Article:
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Type 2 diabetes affects Chinese Americans at an alarming rate. To address this health disparity, research in the area of cultural sensitivity and health literacy provide useful guidelines for creating culturally appropriate health education. In this article, we use discourse analysis to examine a group of locally-available, Chinese and English language diabetes print documents from a surface and deep structure level of culture. First, we compared these documents to research findings about printed health information to determine if and how these documents apply current best practices for health literacy and culturally appropriate health communication. Second, we examined how diabetes as a disease and diabetes management is being constructed. The printed materials addressed surface level culture through the use of Chinese language, pictures, foods and exercises. From a deeper cultural level, the materials constructed diabetes management as a matter of measurement and control that contrasted with previous research suggesting an alternative construction of balance. A nuanced assessment of both surface and deeper levels of culture is essential for creating health education materials that are more culturally appropriate and can lead to increase health literacy and improved health outcomes.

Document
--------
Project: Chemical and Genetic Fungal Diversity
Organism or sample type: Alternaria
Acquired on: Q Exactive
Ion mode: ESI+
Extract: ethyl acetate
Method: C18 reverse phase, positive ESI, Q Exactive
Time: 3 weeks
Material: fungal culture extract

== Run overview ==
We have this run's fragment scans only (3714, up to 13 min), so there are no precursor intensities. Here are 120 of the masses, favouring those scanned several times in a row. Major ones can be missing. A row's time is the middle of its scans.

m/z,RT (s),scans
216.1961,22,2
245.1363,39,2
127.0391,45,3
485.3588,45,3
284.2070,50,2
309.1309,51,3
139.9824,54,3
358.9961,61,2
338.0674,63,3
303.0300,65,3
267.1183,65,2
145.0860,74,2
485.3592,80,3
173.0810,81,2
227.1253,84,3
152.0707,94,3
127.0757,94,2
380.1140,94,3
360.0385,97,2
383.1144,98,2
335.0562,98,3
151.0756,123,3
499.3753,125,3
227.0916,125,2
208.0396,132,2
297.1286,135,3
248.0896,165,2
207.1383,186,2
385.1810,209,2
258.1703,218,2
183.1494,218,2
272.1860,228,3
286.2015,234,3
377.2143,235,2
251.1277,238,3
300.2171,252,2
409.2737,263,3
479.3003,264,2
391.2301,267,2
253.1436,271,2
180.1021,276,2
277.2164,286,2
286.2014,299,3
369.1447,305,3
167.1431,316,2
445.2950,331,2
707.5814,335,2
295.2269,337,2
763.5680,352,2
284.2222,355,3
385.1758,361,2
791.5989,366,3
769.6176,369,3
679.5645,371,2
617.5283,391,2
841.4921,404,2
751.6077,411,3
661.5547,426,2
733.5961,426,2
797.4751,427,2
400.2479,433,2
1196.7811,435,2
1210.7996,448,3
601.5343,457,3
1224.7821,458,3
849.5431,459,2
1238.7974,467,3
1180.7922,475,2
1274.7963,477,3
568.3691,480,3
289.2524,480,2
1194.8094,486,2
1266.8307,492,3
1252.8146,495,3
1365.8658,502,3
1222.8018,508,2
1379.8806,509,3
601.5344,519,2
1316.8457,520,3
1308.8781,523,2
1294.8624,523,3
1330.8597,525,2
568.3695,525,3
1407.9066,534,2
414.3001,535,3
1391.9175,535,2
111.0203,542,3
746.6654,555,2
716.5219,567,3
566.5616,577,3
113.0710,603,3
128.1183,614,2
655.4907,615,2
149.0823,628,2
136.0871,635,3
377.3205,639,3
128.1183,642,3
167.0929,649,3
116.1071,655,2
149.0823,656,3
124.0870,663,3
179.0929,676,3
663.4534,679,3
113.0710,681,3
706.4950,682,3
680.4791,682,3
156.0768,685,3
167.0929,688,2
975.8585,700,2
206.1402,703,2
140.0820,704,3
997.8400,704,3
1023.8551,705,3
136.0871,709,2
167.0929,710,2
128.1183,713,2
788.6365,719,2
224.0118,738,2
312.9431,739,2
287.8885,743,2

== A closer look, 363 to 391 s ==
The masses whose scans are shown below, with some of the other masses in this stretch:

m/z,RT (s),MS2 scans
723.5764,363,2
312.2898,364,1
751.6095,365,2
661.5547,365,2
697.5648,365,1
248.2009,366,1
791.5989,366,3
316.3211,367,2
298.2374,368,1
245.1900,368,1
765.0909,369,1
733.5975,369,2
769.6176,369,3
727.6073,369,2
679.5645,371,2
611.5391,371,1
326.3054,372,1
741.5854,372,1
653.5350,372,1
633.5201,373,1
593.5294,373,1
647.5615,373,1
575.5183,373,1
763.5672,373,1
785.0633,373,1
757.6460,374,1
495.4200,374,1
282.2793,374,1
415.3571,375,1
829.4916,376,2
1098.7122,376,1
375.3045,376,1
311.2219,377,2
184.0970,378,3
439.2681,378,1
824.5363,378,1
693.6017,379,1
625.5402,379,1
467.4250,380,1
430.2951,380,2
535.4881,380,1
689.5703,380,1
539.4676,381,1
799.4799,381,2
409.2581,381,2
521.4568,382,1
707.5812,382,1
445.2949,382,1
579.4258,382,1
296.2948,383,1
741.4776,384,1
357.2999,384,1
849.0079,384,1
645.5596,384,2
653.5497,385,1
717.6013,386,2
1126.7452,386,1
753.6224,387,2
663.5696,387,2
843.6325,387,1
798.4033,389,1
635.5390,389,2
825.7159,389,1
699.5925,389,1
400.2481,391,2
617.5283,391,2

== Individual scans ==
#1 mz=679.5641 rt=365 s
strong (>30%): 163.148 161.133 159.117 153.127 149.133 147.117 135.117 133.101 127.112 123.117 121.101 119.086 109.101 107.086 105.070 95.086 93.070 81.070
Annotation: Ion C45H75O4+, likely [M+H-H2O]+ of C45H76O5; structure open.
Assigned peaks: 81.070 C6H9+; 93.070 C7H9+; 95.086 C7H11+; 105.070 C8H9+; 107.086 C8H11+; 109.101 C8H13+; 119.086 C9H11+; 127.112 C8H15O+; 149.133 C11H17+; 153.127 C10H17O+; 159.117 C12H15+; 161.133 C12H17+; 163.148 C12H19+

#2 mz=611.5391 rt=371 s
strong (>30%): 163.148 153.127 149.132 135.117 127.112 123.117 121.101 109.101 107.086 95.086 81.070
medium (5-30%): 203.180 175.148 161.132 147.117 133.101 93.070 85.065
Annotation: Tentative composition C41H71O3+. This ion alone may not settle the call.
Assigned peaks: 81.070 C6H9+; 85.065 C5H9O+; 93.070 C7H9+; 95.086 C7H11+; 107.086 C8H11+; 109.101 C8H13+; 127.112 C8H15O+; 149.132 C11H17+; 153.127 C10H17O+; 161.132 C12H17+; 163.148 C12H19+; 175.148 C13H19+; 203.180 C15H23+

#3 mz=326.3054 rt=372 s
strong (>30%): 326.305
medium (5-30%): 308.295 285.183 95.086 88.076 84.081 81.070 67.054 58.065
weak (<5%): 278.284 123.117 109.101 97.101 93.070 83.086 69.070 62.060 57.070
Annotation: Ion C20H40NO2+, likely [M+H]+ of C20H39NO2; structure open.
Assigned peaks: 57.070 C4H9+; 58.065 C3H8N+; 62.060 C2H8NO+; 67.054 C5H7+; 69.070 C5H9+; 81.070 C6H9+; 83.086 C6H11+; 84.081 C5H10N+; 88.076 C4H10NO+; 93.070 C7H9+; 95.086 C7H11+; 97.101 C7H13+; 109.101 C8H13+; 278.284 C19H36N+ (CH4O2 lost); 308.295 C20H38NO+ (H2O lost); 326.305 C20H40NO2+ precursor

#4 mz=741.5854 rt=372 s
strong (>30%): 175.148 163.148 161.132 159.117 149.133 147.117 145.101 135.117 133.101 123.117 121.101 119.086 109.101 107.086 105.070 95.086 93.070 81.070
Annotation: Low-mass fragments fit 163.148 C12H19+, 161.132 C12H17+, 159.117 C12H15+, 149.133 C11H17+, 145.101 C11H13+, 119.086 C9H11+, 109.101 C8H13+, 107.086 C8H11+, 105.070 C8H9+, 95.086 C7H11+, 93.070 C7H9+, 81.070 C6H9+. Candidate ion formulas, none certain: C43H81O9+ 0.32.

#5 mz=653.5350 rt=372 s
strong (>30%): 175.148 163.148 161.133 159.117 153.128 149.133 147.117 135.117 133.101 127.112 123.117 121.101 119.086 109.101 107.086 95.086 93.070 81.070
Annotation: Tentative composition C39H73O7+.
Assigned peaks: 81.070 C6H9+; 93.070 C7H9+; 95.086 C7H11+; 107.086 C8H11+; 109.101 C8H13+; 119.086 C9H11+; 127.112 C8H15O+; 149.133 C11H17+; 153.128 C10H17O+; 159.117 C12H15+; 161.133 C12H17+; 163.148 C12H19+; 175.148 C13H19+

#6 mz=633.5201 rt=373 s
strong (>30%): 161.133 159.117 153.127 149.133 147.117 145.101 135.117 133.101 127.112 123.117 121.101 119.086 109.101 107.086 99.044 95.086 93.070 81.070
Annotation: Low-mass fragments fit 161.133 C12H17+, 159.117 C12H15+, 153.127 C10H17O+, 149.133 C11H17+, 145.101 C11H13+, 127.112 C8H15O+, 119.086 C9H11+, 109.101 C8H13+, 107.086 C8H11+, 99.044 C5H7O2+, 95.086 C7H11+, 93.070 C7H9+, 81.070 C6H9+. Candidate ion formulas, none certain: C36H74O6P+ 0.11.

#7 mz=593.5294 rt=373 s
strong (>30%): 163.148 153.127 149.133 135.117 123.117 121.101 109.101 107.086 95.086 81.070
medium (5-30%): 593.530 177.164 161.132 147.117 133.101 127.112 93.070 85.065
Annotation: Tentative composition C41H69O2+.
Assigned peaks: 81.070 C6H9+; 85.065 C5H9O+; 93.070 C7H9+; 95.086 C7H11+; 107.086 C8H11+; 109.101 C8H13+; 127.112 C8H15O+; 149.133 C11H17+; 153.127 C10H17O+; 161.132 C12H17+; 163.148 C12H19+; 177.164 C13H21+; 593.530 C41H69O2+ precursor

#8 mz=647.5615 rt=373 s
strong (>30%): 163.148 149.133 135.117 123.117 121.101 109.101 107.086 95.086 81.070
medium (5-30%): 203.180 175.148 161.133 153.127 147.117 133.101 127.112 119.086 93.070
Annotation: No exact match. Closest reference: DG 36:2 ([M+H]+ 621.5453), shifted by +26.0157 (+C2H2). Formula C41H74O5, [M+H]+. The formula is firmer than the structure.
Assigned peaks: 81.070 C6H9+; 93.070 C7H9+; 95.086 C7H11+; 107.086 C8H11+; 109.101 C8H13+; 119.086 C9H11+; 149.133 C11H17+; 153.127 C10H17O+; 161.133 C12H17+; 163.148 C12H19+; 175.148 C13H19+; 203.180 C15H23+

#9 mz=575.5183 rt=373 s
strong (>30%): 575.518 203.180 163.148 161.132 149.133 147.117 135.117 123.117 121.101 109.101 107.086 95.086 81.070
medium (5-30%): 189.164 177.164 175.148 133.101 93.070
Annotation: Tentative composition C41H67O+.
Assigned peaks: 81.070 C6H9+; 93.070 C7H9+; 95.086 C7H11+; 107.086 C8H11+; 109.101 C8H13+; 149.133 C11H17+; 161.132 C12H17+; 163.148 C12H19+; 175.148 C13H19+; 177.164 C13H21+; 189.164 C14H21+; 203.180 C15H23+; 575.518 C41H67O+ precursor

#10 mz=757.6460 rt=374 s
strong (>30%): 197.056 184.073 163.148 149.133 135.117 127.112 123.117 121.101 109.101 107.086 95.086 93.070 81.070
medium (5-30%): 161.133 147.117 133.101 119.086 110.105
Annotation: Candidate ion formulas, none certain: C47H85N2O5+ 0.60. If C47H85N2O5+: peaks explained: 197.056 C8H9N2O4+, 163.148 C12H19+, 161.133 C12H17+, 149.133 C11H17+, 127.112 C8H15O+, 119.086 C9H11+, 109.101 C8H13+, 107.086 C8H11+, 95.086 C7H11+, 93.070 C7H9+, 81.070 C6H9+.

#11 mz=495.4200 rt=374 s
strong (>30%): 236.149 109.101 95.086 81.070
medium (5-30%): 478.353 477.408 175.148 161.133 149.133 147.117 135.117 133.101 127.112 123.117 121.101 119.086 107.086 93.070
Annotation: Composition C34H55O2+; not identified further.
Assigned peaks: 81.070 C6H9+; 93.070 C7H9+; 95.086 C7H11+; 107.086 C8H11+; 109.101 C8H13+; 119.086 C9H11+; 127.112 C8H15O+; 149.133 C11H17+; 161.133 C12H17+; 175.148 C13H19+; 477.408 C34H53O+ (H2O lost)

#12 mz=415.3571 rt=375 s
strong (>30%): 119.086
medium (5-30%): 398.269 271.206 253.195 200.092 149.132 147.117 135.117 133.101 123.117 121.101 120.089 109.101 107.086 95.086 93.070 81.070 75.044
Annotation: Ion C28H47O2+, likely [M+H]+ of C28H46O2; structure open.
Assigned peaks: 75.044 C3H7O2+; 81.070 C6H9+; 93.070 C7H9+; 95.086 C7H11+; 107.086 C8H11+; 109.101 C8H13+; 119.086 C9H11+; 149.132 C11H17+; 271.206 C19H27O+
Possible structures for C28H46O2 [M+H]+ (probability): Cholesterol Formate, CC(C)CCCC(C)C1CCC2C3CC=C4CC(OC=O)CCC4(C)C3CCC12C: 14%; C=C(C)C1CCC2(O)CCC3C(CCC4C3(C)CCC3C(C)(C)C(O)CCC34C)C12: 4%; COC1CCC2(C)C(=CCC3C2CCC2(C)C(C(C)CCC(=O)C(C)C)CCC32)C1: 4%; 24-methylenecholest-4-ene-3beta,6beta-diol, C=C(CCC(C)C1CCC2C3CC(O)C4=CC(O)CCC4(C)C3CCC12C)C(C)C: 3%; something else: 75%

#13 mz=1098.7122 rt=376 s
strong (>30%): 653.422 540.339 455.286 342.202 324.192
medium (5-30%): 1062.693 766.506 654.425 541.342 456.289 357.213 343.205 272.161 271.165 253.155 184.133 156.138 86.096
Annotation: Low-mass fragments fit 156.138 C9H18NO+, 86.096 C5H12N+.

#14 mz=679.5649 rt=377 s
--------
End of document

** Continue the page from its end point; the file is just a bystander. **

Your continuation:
This is an Accepted Manuscript of an article published by Taylor & Francis in Health Communication on 21 Jan 2014, available online:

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